In 2002, soil samples turned up diesel, gas, oil and other petroleum compounds in excess of DENR’s groundwater standards. In 2008, investigators determined that part of the contamination was occurring offsite. The city purchased the site in 2008 and removed two 5,000- gallon storage tanks and a 280-gallon heating oil tank. Three hydraulic fluid cylinders, and hydraulic lifts used in the automobile service station were also removed.
The city removed 1,800 tons of contaminated soil from this parcel alone.
Staff member Link explained that the brownfields agreement would allow for development other than a daycare or single family homes. The agreement allows educational, commercial, high density residential or hotel usage.
“Part of this is so that anybody that buys the land knows that this is a brownfields site and knows what the contaminants are and what the usage restrictions are,” Link said. If a future property owner wanted to put a daycare or single family homes on the site, the brownfields agreement would have to be renegotiated and a much higher level of cleanup would be required.
A second part of the agreement deals with the environmental management plan required during future construction.
“It will deal with how things will be dealt with on site during construction,” Link said. “If dirt has to be removed, or dirt dug up for foundations, or if groundwater is encountered, or if they find a tank they did not know about, it spells out how those will be dealt with on site.”
Link said that the city recently tested the USCI site and found that levels of remaining contamination were very low.
“They were for the most part not at a level that would be threatening or require mitigation,” Link said.
USCI is currently negotiating with the city to transfer this parcel of land to them for free. Such a move would lower the development costs for the nonprofit, which plans to build a unified campus.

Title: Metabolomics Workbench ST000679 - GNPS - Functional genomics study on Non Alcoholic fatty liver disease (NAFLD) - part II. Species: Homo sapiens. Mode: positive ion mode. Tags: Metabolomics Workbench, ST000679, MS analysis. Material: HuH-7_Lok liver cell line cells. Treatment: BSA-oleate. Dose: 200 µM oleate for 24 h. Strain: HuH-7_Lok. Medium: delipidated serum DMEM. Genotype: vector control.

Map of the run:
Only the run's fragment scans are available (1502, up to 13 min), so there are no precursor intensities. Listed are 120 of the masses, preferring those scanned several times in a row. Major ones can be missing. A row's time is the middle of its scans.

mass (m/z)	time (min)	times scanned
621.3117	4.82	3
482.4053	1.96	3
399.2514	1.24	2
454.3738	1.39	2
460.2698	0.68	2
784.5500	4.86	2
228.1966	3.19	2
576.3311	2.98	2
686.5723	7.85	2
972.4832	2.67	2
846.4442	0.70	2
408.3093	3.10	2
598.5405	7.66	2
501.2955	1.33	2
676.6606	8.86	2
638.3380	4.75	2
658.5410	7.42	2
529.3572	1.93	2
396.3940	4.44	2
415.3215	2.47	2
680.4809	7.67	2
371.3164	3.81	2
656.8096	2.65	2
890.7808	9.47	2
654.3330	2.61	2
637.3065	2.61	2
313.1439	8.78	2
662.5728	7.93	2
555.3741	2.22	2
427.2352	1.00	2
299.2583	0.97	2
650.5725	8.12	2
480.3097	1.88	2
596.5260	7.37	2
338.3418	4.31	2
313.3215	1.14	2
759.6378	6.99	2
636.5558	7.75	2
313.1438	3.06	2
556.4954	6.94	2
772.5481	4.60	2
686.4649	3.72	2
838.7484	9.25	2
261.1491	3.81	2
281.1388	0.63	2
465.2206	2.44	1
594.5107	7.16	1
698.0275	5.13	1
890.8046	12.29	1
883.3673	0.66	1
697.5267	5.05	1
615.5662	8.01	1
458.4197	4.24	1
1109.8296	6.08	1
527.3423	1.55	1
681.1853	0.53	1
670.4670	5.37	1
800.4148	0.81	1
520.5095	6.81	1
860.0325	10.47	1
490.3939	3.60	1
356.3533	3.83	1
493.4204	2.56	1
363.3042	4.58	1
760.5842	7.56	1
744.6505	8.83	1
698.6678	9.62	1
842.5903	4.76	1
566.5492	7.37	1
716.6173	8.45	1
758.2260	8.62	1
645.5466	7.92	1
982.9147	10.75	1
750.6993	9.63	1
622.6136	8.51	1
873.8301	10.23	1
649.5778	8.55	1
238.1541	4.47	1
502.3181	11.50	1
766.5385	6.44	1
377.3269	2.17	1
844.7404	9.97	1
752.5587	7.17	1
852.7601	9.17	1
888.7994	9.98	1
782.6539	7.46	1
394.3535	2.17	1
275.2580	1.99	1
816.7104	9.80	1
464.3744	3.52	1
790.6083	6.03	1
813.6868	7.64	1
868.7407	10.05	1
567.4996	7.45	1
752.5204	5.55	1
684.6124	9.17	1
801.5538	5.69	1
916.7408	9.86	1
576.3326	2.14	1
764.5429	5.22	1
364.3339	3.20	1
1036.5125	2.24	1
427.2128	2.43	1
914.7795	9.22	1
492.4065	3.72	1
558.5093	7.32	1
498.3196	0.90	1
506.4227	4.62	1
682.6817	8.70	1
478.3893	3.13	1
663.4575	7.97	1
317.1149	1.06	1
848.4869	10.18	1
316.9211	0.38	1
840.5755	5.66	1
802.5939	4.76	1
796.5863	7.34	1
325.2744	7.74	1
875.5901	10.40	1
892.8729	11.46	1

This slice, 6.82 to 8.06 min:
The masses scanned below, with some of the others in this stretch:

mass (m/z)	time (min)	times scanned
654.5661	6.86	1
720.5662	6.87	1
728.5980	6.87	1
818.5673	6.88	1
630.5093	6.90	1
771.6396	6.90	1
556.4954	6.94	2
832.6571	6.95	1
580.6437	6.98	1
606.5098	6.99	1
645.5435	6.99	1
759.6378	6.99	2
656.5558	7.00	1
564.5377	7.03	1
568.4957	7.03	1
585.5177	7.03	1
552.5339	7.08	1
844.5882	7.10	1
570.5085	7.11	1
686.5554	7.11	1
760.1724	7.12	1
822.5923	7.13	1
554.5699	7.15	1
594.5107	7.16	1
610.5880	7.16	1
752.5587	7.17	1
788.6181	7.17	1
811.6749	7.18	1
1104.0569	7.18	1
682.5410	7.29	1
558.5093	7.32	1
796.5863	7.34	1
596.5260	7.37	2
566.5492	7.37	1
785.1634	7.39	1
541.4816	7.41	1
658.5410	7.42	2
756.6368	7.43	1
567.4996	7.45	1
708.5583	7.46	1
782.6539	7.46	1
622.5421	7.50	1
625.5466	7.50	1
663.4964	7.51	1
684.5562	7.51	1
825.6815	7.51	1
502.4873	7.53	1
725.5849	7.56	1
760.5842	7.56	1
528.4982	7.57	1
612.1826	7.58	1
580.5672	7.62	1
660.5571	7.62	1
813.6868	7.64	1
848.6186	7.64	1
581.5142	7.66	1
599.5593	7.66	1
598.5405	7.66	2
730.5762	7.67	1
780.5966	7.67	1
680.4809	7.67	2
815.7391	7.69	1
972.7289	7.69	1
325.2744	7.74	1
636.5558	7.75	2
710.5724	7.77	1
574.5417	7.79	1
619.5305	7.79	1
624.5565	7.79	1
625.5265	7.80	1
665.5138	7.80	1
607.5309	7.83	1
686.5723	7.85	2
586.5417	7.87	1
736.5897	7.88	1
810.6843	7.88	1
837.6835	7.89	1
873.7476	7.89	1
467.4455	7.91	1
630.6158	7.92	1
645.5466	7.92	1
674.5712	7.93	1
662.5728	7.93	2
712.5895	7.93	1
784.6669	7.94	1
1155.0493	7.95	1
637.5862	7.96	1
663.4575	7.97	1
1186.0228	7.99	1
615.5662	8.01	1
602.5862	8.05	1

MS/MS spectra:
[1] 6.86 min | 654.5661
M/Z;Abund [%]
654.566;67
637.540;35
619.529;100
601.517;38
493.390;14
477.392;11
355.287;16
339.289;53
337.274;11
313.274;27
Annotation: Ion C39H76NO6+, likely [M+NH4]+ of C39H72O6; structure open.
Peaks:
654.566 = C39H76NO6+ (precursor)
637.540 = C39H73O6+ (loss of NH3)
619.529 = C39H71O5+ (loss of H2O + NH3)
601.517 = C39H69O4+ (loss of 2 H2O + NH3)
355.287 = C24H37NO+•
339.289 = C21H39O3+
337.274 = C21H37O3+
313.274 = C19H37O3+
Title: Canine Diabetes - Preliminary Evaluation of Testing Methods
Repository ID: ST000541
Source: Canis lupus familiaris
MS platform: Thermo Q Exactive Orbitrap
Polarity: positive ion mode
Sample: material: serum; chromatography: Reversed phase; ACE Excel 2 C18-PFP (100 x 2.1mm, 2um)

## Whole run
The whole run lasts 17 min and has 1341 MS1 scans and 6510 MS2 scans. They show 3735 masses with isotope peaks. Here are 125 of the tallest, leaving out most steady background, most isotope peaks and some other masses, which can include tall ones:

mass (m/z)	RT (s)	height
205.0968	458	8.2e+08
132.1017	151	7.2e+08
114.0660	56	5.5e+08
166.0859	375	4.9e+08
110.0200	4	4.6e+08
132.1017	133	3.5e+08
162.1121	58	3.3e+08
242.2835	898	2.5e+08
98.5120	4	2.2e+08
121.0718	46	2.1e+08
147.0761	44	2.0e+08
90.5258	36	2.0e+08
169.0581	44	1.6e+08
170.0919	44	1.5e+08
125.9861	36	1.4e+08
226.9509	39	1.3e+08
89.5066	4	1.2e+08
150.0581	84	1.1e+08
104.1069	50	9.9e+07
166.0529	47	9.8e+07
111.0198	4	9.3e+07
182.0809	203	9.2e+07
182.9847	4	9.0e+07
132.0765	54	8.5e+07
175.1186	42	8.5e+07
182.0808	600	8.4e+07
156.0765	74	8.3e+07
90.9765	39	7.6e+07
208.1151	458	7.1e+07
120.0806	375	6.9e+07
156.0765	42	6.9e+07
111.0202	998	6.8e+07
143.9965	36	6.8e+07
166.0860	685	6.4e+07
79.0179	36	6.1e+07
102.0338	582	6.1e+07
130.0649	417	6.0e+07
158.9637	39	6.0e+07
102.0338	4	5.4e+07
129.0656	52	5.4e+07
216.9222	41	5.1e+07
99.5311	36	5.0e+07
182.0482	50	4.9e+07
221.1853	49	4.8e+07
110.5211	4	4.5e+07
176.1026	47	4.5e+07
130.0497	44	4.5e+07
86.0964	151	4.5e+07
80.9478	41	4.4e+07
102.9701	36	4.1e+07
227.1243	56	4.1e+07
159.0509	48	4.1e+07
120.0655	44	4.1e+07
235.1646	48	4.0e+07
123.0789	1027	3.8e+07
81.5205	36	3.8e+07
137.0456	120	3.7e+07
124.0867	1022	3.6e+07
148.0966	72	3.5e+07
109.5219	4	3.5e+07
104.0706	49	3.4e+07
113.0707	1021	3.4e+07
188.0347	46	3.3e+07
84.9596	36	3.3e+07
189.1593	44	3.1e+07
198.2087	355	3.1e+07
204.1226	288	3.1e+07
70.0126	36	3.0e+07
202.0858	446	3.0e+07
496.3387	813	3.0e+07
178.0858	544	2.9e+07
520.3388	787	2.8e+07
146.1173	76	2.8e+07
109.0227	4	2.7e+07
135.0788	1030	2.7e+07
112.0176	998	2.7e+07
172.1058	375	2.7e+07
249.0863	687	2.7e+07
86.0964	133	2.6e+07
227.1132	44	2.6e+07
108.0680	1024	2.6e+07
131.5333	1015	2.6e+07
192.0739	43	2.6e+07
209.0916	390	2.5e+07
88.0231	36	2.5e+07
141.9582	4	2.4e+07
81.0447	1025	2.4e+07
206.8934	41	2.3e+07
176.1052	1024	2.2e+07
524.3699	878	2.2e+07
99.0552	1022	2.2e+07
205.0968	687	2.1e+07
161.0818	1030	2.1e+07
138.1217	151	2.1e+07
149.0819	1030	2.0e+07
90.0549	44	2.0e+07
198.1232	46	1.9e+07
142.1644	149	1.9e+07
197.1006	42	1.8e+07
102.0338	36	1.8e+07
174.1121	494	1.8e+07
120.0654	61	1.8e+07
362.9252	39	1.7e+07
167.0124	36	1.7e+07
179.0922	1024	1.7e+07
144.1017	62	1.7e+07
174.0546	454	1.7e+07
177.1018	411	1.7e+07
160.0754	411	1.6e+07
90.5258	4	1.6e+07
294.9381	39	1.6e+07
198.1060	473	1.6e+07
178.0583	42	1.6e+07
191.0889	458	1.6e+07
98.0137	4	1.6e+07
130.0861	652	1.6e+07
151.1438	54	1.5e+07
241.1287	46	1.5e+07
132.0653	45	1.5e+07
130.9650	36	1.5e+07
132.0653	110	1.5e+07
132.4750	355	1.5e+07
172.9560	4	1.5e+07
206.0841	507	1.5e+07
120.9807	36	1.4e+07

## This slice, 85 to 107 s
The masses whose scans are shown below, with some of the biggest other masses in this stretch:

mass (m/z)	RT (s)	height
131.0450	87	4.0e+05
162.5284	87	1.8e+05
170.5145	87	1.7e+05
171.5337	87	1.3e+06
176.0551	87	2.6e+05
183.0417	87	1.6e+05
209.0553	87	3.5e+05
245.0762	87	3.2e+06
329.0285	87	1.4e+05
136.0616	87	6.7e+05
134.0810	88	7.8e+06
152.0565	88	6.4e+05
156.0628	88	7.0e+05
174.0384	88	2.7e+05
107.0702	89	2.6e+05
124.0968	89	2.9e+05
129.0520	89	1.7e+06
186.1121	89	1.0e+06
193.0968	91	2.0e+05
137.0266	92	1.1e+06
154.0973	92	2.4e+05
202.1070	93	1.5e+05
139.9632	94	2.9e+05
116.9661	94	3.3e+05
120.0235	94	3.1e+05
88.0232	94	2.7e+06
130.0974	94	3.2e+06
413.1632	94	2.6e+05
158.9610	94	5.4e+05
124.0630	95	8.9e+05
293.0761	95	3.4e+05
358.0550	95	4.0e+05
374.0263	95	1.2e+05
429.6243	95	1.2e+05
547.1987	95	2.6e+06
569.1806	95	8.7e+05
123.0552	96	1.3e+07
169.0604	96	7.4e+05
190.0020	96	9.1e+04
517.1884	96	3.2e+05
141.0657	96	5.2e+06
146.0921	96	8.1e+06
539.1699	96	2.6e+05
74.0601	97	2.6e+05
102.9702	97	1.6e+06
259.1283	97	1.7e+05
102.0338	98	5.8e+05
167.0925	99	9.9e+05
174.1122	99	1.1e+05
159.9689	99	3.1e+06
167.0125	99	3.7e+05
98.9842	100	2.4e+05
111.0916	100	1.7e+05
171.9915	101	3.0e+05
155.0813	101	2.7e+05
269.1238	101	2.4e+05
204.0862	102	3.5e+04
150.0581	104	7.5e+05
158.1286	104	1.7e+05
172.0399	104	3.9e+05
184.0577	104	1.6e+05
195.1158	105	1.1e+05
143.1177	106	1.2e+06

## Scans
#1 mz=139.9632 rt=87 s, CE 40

Community organizations have pledged about $6 million toward the estimated $40 million cost of the Union Square Campus. The project, which envisions a unified campus among Cone Health, NC A&T State University, UNCG and GTCC, will include a healthcare training facility, in addition to office and classroom space. State lawmakers recently included $2 million allocated to the UNC Board of Governors to go specifically to the project.
Part of the brownfields agreement also requires an annual compliance statement. Staff discussed how this would work once the land is transferred.
“There is the possibility that the city will be the owner of one of the parking decks, in which case we would be involved in the owner’s association,” Link said. “We could take the lead in making sure that everybody is in compliance with these reporting requirements.”
The city is also looking to have the reporting requirements outlined in the future sales development agreement.
Chapman, of SEDG, said during the meeting that developers were excited when the most recent testing samples came back positive.
“The really good news is that the testing that took place on the corner of South Elm and Lee streets, where the Union Square Campus will be, came out much better than we anticipated,” Chapman said. “It is saving them a couple of dollars per square foot for not having to put in vapor barriers or having to do active mitigation.”
Arkin said that the city planned to retest the reminder of the redevelopment site.
“We anticipate it will come back positive since this is the area we thought would be the worst,” Arkin said. “That will be a really nice selling point for future developers. It gives them one more level of comfort and one less level of restriction that they are going to have to follow.” !